Ethics Commission Clears First Hurdle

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A proposal to establish a statewide independent ethics commission (HJR 5) passed its first committee Friday with a unanimous vote, but the measure’s future is far from clear.

This proposal, like two others introduced this session (HB 80, SB 124), would create a new government commission to oversee government employees and officials, lobbyists and contractors.

But this one makes the commission’s work open to the public. And that worries some lawmakers who fear the system could be used to smear them with false complaints.

Sponsor Jim Dines, R-Albuquerque, assured the committee that the commission would be independent and would have the ability to prove a complaint had no merit.

“People’s relationship to government is all about trust…and what I’m trying to do here…especially with the transparency, is to give them the basis to reestablish that trust,” Dines told KUNM public radio in an interview.

Before his election in 2014, Dines was a media lawyer and open government advocate. His transparency advocacy earned him a First Amendment Award from the Foundation for Open Government in 2012.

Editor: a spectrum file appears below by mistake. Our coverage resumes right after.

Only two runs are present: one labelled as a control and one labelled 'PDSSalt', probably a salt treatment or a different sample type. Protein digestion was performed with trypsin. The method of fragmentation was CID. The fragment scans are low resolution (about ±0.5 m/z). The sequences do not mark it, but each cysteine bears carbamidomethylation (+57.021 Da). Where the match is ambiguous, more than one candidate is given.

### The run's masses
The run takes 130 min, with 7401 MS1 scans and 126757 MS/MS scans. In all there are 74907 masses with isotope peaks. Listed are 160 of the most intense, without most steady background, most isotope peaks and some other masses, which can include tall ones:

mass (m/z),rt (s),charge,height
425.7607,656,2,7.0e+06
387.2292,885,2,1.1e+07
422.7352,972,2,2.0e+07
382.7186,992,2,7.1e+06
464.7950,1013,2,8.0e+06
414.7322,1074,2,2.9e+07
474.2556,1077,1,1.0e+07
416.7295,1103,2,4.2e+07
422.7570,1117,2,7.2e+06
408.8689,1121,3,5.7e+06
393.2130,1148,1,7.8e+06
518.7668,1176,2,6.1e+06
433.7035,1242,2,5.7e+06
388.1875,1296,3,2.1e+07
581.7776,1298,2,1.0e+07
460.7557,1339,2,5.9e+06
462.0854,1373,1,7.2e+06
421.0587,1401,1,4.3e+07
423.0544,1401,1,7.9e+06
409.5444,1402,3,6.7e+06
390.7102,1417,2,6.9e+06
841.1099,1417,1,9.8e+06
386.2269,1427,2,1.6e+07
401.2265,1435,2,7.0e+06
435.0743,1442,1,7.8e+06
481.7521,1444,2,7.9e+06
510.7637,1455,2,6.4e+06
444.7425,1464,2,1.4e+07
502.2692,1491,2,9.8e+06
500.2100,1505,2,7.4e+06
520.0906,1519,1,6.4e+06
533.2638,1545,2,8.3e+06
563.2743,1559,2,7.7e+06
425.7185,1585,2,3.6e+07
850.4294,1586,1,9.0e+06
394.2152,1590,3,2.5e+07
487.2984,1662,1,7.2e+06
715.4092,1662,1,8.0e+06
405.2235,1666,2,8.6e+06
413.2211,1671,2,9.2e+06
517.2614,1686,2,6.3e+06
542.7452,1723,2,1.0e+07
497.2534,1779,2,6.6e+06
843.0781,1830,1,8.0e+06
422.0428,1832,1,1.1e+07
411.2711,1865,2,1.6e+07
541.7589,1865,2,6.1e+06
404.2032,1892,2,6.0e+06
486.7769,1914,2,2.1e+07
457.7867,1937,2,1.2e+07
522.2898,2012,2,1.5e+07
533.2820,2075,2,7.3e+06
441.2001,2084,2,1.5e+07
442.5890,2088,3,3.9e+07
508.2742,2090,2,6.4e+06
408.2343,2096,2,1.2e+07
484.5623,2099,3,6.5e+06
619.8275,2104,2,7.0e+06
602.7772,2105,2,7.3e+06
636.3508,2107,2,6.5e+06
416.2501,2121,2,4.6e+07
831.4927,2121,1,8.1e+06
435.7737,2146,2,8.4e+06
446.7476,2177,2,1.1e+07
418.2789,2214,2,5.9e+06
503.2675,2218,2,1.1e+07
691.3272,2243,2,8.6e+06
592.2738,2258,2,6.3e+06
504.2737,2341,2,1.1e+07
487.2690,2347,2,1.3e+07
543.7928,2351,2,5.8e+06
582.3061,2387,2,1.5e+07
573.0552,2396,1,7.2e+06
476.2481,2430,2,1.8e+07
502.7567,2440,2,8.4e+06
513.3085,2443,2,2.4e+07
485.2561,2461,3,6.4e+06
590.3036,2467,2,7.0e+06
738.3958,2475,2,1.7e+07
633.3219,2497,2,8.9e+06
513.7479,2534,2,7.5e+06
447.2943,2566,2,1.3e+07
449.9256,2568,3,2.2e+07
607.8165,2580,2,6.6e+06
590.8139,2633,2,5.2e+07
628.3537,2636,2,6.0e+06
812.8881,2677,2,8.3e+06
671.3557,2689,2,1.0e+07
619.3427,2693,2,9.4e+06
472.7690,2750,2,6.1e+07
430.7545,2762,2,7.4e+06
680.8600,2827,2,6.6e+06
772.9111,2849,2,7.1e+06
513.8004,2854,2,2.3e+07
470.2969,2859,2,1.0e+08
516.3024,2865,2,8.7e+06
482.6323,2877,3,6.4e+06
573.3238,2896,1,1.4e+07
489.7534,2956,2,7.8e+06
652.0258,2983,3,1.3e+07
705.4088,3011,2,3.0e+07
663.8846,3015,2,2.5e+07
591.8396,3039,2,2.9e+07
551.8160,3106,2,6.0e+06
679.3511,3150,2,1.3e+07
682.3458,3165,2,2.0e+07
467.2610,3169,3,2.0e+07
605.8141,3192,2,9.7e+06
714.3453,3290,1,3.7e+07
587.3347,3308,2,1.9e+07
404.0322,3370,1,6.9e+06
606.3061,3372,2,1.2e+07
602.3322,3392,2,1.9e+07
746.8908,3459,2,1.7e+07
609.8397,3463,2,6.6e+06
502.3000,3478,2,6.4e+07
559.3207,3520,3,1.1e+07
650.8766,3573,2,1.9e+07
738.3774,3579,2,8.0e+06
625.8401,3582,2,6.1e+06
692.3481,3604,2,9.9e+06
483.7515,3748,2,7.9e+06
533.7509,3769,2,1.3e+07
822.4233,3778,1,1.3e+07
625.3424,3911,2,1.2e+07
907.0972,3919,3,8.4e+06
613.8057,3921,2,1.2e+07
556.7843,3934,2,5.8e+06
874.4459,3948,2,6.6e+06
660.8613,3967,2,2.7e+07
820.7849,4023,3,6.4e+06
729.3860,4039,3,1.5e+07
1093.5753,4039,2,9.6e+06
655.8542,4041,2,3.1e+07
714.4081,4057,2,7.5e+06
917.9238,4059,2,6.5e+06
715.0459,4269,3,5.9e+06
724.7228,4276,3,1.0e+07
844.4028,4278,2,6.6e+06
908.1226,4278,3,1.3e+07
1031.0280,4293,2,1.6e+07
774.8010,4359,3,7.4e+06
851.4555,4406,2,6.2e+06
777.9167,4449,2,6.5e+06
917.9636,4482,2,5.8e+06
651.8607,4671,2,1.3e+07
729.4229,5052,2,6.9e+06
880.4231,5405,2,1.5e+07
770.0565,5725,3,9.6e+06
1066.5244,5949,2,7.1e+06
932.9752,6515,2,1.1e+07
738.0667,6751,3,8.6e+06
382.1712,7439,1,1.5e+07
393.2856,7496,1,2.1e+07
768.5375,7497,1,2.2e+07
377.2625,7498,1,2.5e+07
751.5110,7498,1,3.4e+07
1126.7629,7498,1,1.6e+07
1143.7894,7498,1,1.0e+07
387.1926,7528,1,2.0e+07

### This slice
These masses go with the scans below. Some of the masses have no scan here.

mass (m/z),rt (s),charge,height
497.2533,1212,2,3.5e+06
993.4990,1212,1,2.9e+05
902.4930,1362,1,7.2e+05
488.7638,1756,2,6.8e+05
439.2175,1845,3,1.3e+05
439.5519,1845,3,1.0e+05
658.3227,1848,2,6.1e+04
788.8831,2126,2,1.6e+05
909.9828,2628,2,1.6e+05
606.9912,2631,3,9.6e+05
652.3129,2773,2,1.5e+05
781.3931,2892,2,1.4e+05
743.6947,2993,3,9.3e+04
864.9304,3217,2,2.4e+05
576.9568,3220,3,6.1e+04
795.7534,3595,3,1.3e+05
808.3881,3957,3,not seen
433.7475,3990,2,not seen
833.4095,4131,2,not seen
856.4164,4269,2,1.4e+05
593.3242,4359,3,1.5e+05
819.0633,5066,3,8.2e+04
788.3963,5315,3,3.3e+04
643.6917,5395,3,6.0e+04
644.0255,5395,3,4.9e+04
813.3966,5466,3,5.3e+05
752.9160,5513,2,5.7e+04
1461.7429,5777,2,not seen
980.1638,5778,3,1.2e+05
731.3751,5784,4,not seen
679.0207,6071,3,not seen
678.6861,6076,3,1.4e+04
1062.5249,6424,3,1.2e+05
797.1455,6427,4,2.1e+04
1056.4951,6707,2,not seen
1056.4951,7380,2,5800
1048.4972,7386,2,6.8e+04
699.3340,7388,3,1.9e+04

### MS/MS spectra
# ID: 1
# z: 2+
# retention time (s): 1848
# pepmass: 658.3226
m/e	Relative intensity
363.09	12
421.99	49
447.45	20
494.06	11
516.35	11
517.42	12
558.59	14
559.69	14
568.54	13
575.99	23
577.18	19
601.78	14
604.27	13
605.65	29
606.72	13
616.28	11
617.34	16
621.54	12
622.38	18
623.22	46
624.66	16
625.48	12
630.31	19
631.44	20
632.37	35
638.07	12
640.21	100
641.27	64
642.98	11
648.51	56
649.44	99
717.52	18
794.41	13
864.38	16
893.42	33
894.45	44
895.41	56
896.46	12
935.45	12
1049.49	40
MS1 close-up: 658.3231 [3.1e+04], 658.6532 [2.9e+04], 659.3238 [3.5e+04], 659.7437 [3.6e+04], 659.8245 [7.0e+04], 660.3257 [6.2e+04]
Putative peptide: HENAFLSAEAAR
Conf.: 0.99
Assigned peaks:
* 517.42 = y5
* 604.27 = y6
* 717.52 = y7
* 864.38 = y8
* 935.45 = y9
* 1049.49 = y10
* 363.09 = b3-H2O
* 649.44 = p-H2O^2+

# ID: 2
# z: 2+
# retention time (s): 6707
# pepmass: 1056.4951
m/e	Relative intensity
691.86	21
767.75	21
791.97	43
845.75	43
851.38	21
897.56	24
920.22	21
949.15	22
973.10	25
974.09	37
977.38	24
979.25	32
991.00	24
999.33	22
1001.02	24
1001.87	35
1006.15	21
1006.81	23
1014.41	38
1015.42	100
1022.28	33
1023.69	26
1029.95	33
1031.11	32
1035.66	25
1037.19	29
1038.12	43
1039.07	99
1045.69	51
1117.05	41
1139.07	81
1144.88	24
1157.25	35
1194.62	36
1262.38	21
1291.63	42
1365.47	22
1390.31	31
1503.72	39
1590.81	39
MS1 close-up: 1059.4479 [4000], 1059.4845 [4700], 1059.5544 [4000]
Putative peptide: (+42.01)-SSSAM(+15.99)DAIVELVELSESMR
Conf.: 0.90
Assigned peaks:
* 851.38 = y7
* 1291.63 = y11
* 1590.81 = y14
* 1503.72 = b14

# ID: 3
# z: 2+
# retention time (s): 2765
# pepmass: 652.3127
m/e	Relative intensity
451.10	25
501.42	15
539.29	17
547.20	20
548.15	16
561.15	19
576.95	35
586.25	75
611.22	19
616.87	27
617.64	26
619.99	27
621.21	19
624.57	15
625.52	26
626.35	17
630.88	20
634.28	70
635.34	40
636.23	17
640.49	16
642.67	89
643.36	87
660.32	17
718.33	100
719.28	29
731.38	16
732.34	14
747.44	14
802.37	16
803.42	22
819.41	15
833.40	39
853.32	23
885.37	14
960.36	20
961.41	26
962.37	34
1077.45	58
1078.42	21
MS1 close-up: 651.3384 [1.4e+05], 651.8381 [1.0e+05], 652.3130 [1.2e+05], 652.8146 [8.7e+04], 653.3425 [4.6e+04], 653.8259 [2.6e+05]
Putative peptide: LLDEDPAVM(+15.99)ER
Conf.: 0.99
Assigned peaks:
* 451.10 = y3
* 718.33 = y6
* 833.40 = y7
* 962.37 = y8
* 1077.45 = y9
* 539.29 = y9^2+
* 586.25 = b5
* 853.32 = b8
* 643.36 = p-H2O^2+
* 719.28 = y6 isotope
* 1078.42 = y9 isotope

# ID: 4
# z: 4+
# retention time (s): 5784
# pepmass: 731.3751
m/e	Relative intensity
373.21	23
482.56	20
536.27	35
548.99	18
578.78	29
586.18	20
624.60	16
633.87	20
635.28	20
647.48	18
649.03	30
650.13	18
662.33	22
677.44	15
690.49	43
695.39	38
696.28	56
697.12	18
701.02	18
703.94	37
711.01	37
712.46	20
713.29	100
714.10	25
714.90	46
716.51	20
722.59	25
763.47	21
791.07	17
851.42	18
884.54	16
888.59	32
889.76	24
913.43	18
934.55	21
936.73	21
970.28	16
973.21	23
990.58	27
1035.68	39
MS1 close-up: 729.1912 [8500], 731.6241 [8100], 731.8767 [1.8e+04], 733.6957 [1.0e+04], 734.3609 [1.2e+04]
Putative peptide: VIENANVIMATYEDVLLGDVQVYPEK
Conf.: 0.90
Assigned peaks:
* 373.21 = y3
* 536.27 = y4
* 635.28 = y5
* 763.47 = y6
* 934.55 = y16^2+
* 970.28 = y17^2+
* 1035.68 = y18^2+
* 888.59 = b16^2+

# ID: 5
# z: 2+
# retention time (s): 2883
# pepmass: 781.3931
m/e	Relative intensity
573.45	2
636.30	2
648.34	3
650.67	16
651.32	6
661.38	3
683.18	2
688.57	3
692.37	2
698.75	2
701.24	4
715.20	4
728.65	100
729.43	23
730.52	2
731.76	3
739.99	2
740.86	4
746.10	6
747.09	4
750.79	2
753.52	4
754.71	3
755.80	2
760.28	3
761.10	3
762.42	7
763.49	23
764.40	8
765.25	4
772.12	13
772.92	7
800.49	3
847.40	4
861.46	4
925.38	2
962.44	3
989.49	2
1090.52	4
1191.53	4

Bernalillo County Clerk and 2016 Democratic candidate for Secretary of State Maggie Toulouse Oliver echoed a similar sentiment in a tweet posted just after the committee vote Friday morning, writing: “This is a good start for ensuring public trust in govn’t.”

New Mexico is one of only eight states that do not have a statewide ethics oversight body, which is part of the reason it was ranked one of the worst states in the nation for ethics in a 2015 report from the Center for Public Integrity (conducted by this reporter).

Dines’ proposal must clear two committees and a House floor vote before it can be heard in the Senate, where similar proposals have failed in the past. If it is successful in the Legislature, it will be put to voters in the 2016 general election. According to a January 2016 poll conducted for Common Cause, 85 percent of New Mexicans support the idea.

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